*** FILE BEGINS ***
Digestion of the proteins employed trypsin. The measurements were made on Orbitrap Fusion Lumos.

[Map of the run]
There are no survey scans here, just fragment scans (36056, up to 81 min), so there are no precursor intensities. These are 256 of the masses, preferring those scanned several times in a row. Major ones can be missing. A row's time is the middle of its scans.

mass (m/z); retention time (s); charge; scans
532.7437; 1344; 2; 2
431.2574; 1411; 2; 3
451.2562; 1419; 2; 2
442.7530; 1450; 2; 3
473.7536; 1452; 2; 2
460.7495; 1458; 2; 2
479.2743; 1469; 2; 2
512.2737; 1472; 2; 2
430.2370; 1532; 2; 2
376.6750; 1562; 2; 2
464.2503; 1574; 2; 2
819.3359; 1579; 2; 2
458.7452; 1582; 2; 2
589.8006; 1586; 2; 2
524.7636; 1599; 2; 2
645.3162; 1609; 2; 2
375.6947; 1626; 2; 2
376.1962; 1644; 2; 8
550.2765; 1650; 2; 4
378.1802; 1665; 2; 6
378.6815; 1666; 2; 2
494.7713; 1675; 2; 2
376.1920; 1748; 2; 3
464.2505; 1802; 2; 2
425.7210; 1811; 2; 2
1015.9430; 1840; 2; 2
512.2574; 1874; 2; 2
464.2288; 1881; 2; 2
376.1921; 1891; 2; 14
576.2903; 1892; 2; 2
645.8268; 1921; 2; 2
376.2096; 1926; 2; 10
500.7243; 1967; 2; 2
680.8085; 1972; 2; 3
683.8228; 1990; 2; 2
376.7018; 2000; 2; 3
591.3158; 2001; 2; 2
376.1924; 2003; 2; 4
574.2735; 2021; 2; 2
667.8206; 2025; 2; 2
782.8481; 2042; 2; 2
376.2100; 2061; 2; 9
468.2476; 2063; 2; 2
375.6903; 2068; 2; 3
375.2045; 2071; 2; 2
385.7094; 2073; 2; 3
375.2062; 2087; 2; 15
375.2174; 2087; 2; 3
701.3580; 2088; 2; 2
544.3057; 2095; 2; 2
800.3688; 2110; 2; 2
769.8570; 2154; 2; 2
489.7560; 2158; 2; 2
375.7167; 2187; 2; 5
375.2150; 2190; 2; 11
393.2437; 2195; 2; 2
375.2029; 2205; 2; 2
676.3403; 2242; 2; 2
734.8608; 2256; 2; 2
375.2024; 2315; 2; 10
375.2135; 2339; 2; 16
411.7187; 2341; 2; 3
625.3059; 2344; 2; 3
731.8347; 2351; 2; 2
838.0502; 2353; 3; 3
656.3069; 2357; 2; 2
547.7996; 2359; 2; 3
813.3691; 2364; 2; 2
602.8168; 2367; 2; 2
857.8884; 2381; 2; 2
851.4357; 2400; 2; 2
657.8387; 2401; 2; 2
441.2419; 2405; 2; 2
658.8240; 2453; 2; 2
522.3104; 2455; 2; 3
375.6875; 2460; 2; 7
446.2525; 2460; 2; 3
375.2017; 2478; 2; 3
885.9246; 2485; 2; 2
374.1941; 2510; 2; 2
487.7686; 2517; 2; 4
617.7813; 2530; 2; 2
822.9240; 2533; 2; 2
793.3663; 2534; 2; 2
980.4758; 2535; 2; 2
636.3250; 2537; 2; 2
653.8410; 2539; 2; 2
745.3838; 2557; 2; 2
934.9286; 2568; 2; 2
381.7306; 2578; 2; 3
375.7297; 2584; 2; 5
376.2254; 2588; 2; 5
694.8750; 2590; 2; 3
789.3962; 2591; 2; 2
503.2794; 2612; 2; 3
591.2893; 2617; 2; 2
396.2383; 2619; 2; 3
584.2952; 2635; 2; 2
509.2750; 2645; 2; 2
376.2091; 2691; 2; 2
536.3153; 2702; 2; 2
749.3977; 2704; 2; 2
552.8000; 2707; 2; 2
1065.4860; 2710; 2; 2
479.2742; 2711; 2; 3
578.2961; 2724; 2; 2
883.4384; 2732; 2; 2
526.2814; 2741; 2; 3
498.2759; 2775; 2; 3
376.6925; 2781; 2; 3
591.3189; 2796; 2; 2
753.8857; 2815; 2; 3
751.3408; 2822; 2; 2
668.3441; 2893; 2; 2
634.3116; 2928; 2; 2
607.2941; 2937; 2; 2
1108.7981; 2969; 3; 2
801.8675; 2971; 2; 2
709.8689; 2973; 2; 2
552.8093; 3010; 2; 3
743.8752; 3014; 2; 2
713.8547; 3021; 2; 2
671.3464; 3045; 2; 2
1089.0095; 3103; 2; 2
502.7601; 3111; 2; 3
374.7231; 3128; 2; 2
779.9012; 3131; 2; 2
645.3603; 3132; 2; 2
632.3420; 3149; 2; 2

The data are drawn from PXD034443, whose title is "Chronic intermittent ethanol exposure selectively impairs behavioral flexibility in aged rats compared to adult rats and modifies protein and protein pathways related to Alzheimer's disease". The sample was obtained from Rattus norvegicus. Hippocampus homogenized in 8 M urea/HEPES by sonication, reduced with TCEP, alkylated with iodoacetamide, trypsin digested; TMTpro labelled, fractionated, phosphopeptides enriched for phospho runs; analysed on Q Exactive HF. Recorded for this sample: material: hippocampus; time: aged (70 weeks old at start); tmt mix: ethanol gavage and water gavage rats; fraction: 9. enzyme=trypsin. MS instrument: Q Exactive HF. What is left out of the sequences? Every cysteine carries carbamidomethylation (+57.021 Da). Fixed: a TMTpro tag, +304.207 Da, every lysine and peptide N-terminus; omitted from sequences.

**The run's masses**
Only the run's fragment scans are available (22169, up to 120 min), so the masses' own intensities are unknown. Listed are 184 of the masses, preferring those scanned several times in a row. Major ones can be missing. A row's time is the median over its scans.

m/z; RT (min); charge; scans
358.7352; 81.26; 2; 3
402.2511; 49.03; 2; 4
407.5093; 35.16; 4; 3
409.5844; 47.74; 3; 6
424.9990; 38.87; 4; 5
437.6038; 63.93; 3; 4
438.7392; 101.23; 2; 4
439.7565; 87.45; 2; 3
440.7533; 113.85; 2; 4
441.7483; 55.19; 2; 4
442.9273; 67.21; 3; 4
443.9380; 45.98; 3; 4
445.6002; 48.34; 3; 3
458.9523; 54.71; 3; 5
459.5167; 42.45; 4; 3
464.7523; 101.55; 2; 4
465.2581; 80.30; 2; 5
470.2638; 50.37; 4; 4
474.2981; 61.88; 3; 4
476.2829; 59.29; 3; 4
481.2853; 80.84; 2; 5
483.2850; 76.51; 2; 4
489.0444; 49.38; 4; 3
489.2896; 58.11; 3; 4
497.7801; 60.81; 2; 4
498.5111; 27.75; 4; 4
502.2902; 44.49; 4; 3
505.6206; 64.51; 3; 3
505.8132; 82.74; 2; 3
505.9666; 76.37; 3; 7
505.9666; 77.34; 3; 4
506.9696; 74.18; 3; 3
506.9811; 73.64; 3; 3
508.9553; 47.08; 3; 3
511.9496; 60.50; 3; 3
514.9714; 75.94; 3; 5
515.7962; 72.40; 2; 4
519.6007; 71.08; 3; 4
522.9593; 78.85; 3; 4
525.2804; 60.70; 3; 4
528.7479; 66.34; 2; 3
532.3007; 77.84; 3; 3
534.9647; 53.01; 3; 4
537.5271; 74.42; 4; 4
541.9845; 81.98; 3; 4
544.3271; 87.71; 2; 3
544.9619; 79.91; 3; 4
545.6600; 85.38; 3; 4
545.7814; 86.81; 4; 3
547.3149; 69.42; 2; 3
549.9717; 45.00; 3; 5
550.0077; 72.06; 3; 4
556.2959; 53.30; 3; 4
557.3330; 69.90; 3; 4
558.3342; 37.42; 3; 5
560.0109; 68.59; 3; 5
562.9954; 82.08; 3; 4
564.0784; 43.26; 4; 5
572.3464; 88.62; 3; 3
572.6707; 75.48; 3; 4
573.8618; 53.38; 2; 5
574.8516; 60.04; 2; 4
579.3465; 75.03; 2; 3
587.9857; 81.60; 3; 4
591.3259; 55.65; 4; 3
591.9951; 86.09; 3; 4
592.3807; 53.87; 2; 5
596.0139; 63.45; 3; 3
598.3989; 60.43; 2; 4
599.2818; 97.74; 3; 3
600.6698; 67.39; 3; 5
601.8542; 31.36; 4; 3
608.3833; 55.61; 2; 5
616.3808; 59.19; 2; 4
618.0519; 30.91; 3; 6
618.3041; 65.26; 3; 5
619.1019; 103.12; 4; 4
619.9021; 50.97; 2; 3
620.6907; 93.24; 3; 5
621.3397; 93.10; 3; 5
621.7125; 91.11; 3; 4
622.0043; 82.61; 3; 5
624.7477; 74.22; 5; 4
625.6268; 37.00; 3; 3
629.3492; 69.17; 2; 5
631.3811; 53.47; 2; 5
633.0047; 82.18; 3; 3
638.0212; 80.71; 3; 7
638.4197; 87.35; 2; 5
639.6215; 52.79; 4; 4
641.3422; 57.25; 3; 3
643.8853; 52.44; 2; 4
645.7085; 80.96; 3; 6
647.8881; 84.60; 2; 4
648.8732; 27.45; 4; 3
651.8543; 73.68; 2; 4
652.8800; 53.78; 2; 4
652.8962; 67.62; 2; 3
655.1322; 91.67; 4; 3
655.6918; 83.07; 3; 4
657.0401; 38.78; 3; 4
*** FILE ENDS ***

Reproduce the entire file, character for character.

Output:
Digestion of the proteins employed trypsin. The measurements were made on Orbitrap Fusion Lumos.

[Map of the run]
There are no survey scans here, just fragment scans (36056, up to 81 min), so there are no precursor intensities. These are 256 of the masses, preferring those scanned several times in a row. Major ones can be missing. A row's time is the middle of its scans.

mass (m/z); retention time (s); charge; scans
532.7437; 1344; 2; 2
431.2574; 1411; 2; 3
451.2562; 1419; 2; 2
442.7530; 1450; 2; 3
473.7536; 1452; 2; 2
460.7495; 1458; 2; 2
479.2743; 1469; 2; 2
512.2737; 1472; 2; 2
430.2370; 1532; 2; 2
376.6750; 1562; 2; 2
464.2503; 1574; 2; 2
819.3359; 1579; 2; 2
458.7452; 1582; 2; 2
589.8006; 1586; 2; 2
524.7636; 1599; 2; 2
645.3162; 1609; 2; 2
375.6947; 1626; 2; 2
376.1962; 1644; 2; 8
550.2765; 1650; 2; 4
378.1802; 1665; 2; 6
378.6815; 1666; 2; 2
494.7713; 1675; 2; 2
376.1920; 1748; 2; 3
464.2505; 1802; 2; 2
425.7210; 1811; 2; 2
1015.9430; 1840; 2; 2
512.2574; 1874; 2; 2
464.2288; 1881; 2; 2
376.1921; 1891; 2; 14
576.2903; 1892; 2; 2
645.8268; 1921; 2; 2
376.2096; 1926; 2; 10
500.7243; 1967; 2; 2
680.8085; 1972; 2; 3
683.8228; 1990; 2; 2
376.7018; 2000; 2; 3
591.3158; 2001; 2; 2
376.1924; 2003; 2; 4
574.2735; 2021; 2; 2
667.8206; 2025; 2; 2
782.8481; 2042; 2; 2
376.2100; 2061; 2; 9
468.2476; 2063; 2; 2
375.6903; 2068; 2; 3
375.2045; 2071; 2; 2
385.7094; 2073; 2; 3
375.2062; 2087; 2; 15
375.2174; 2087; 2; 3
701.3580; 2088; 2; 2
544.3057; 2095; 2; 2
800.3688; 2110; 2; 2
769.8570; 2154; 2; 2
489.7560; 2158; 2; 2
375.7167; 2187; 2; 5
375.2150; 2190; 2; 11
393.2437; 2195; 2; 2
375.2029; 2205; 2; 2
676.3403; 2242; 2; 2
734.8608; 2256; 2; 2
375.2024; 2315; 2; 10
375.2135; 2339; 2; 16
411.7187; 2341; 2; 3
625.3059; 2344; 2; 3
731.8347; 2351; 2; 2
838.0502; 2353; 3; 3
656.3069; 2357; 2; 2
547.7996; 2359; 2; 3
813.3691; 2364; 2; 2
602.8168; 2367; 2; 2
857.8884; 2381; 2; 2
851.4357; 2400; 2; 2
657.8387; 2401; 2; 2
441.2419; 2405; 2; 2
658.8240; 2453; 2; 2
522.3104; 2455; 2; 3
375.6875; 2460; 2; 7
446.2525; 2460; 2; 3
375.2017; 2478; 2; 3
885.9246; 2485; 2; 2
374.1941; 2510; 2; 2
487.7686; 2517; 2; 4
617.7813; 2530; 2; 2
822.9240; 2533; 2; 2
793.3663; 2534; 2; 2
980.4758; 2535; 2; 2
636.3250; 2537; 2; 2
653.8410; 2539; 2; 2
745.3838; 2557; 2; 2
934.9286; 2568; 2; 2
381.7306; 2578; 2; 3
375.7297; 2584; 2; 5
376.2254; 2588; 2; 5
694.8750; 2590; 2; 3
789.3962; 2591; 2; 2
503.2794; 2612; 2; 3
591.2893; 2617; 2; 2
396.2383; 2619; 2; 3
584.2952; 2635; 2; 2
509.2750; 2645; 2; 2
376.2091; 2691; 2; 2
536.3153; 2702; 2; 2
749.3977; 2704; 2; 2
552.8000; 2707; 2; 2
1065.4860; 2710; 2; 2
479.2742; 2711; 2; 3
578.2961; 2724; 2; 2
883.4384; 2732; 2; 2
526.2814; 2741; 2; 3
498.2759; 2775; 2; 3
376.6925; 2781; 2; 3
591.3189; 2796; 2; 2
753.8857; 2815; 2; 3
751.3408; 2822; 2; 2
668.3441; 2893; 2; 2
634.3116; 2928; 2; 2
607.2941; 2937; 2; 2
1108.7981; 2969; 3; 2
801.8675; 2971; 2; 2
709.8689; 2973; 2; 2
552.8093; 3010; 2; 3
743.8752; 3014; 2; 2
713.8547; 3021; 2; 2
671.3464; 3045; 2; 2
1089.0095; 3103; 2; 2
502.7601; 3111; 2; 3
374.7231; 3128; 2; 2
779.9012; 3131; 2; 2
645.3603; 3132; 2; 2
632.3420; 3149; 2; 2

The data are drawn from PXD034443, whose title is "Chronic intermittent ethanol exposure selectively impairs behavioral flexibility in aged rats compared to adult rats and modifies protein and protein pathways related to Alzheimer's disease". The sample was obtained from Rattus norvegicus. Hippocampus homogenized in 8 M urea/HEPES by sonication, reduced with TCEP, alkylated with iodoacetamide, trypsin digested; TMTpro labelled, fractionated, phosphopeptides enriched for phospho runs; analysed on Q Exactive HF. Recorded for this sample: material: hippocampus; time: aged (70 weeks old at start); tmt mix: ethanol gavage and water gavage rats; fraction: 9. enzyme=trypsin. MS instrument: Q Exactive HF. What is left out of the sequences? Every cysteine carries carbamidomethylation (+57.021 Da). Fixed: a TMTpro tag, +304.207 Da, every lysine and peptide N-terminus; omitted from sequences.

**The run's masses**
Only the run's fragment scans are available (22169, up to 120 min), so the masses' own intensities are unknown. Listed are 184 of the masses, preferring those scanned several times in a row. Major ones can be missing. A row's time is the median over its scans.

m/z; RT (min); charge; scans
358.7352; 81.26; 2; 3
402.2511; 49.03; 2; 4
407.5093; 35.16; 4; 3
409.5844; 47.74; 3; 6
424.9990; 38.87; 4; 5
437.6038; 63.93; 3; 4
438.7392; 101.23; 2; 4
439.7565; 87.45; 2; 3
440.7533; 113.85; 2; 4
441.7483; 55.19; 2; 4
442.9273; 67.21; 3; 4
443.9380; 45.98; 3; 4
445.6002; 48.34; 3; 3
458.9523; 54.71; 3; 5
459.5167; 42.45; 4; 3
464.7523; 101.55; 2; 4
465.2581; 80.30; 2; 5
470.2638; 50.37; 4; 4
474.2981; 61.88; 3; 4
476.2829; 59.29; 3; 4
481.2853; 80.84; 2; 5
483.2850; 76.51; 2; 4
489.0444; 49.38; 4; 3
489.2896; 58.11; 3; 4
497.7801; 60.81; 2; 4
498.5111; 27.75; 4; 4
502.2902; 44.49; 4; 3
505.6206; 64.51; 3; 3
505.8132; 82.74; 2; 3
505.9666; 76.37; 3; 7
505.9666; 77.34; 3; 4
506.9696; 74.18; 3; 3
506.9811; 73.64; 3; 3
508.9553; 47.08; 3; 3
511.9496; 60.50; 3; 3
514.9714; 75.94; 3; 5
515.7962; 72.40; 2; 4
519.6007; 71.08; 3; 4
522.9593; 78.85; 3; 4
525.2804; 60.70; 3; 4
528.7479; 66.34; 2; 3
532.3007; 77.84; 3; 3
534.9647; 53.01; 3; 4
537.5271; 74.42; 4; 4
541.9845; 81.98; 3; 4
544.3271; 87.71; 2; 3
544.9619; 79.91; 3; 4
545.6600; 85.38; 3; 4
545.7814; 86.81; 4; 3
547.3149; 69.42; 2; 3
549.9717; 45.00; 3; 5
550.0077; 72.06; 3; 4
556.2959; 53.30; 3; 4
557.3330; 69.90; 3; 4
558.3342; 37.42; 3; 5
560.0109; 68.59; 3; 5
562.9954; 82.08; 3; 4
564.0784; 43.26; 4; 5
572.3464; 88.62; 3; 3
572.6707; 75.48; 3; 4
573.8618; 53.38; 2; 5
574.8516; 60.04; 2; 4
579.3465; 75.03; 2; 3
587.9857; 81.60; 3; 4
591.3259; 55.65; 4; 3
591.9951; 86.09; 3; 4
592.3807; 53.87; 2; 5
596.0139; 63.45; 3; 3
598.3989; 60.43; 2; 4
599.2818; 97.74; 3; 3
600.6698; 67.39; 3; 5
601.8542; 31.36; 4; 3
608.3833; 55.61; 2; 5
616.3808; 59.19; 2; 4
618.0519; 30.91; 3; 6
618.3041; 65.26; 3; 5
619.1019; 103.12; 4; 4
619.9021; 50.97; 2; 3
620.6907; 93.24; 3; 5
621.3397; 93.10; 3; 5
621.7125; 91.11; 3; 4
622.0043; 82.61; 3; 5
624.7477; 74.22; 5; 4
625.6268; 37.00; 3; 3
629.3492; 69.17; 2; 5
631.3811; 53.47; 2; 5
633.0047; 82.18; 3; 3
638.0212; 80.71; 3; 7
638.4197; 87.35; 2; 5
639.6215; 52.79; 4; 4
641.3422; 57.25; 3; 3
643.8853; 52.44; 2; 4
645.7085; 80.96; 3; 6
647.8881; 84.60; 2; 4
648.8732; 27.45; 4; 3
651.8543; 73.68; 2; 4
652.8800; 53.78; 2; 4
652.8962; 67.62; 2; 3
655.1322; 91.67; 4; 3
655.6918; 83.07; 3; 4
657.0401; 38.78; 3; 4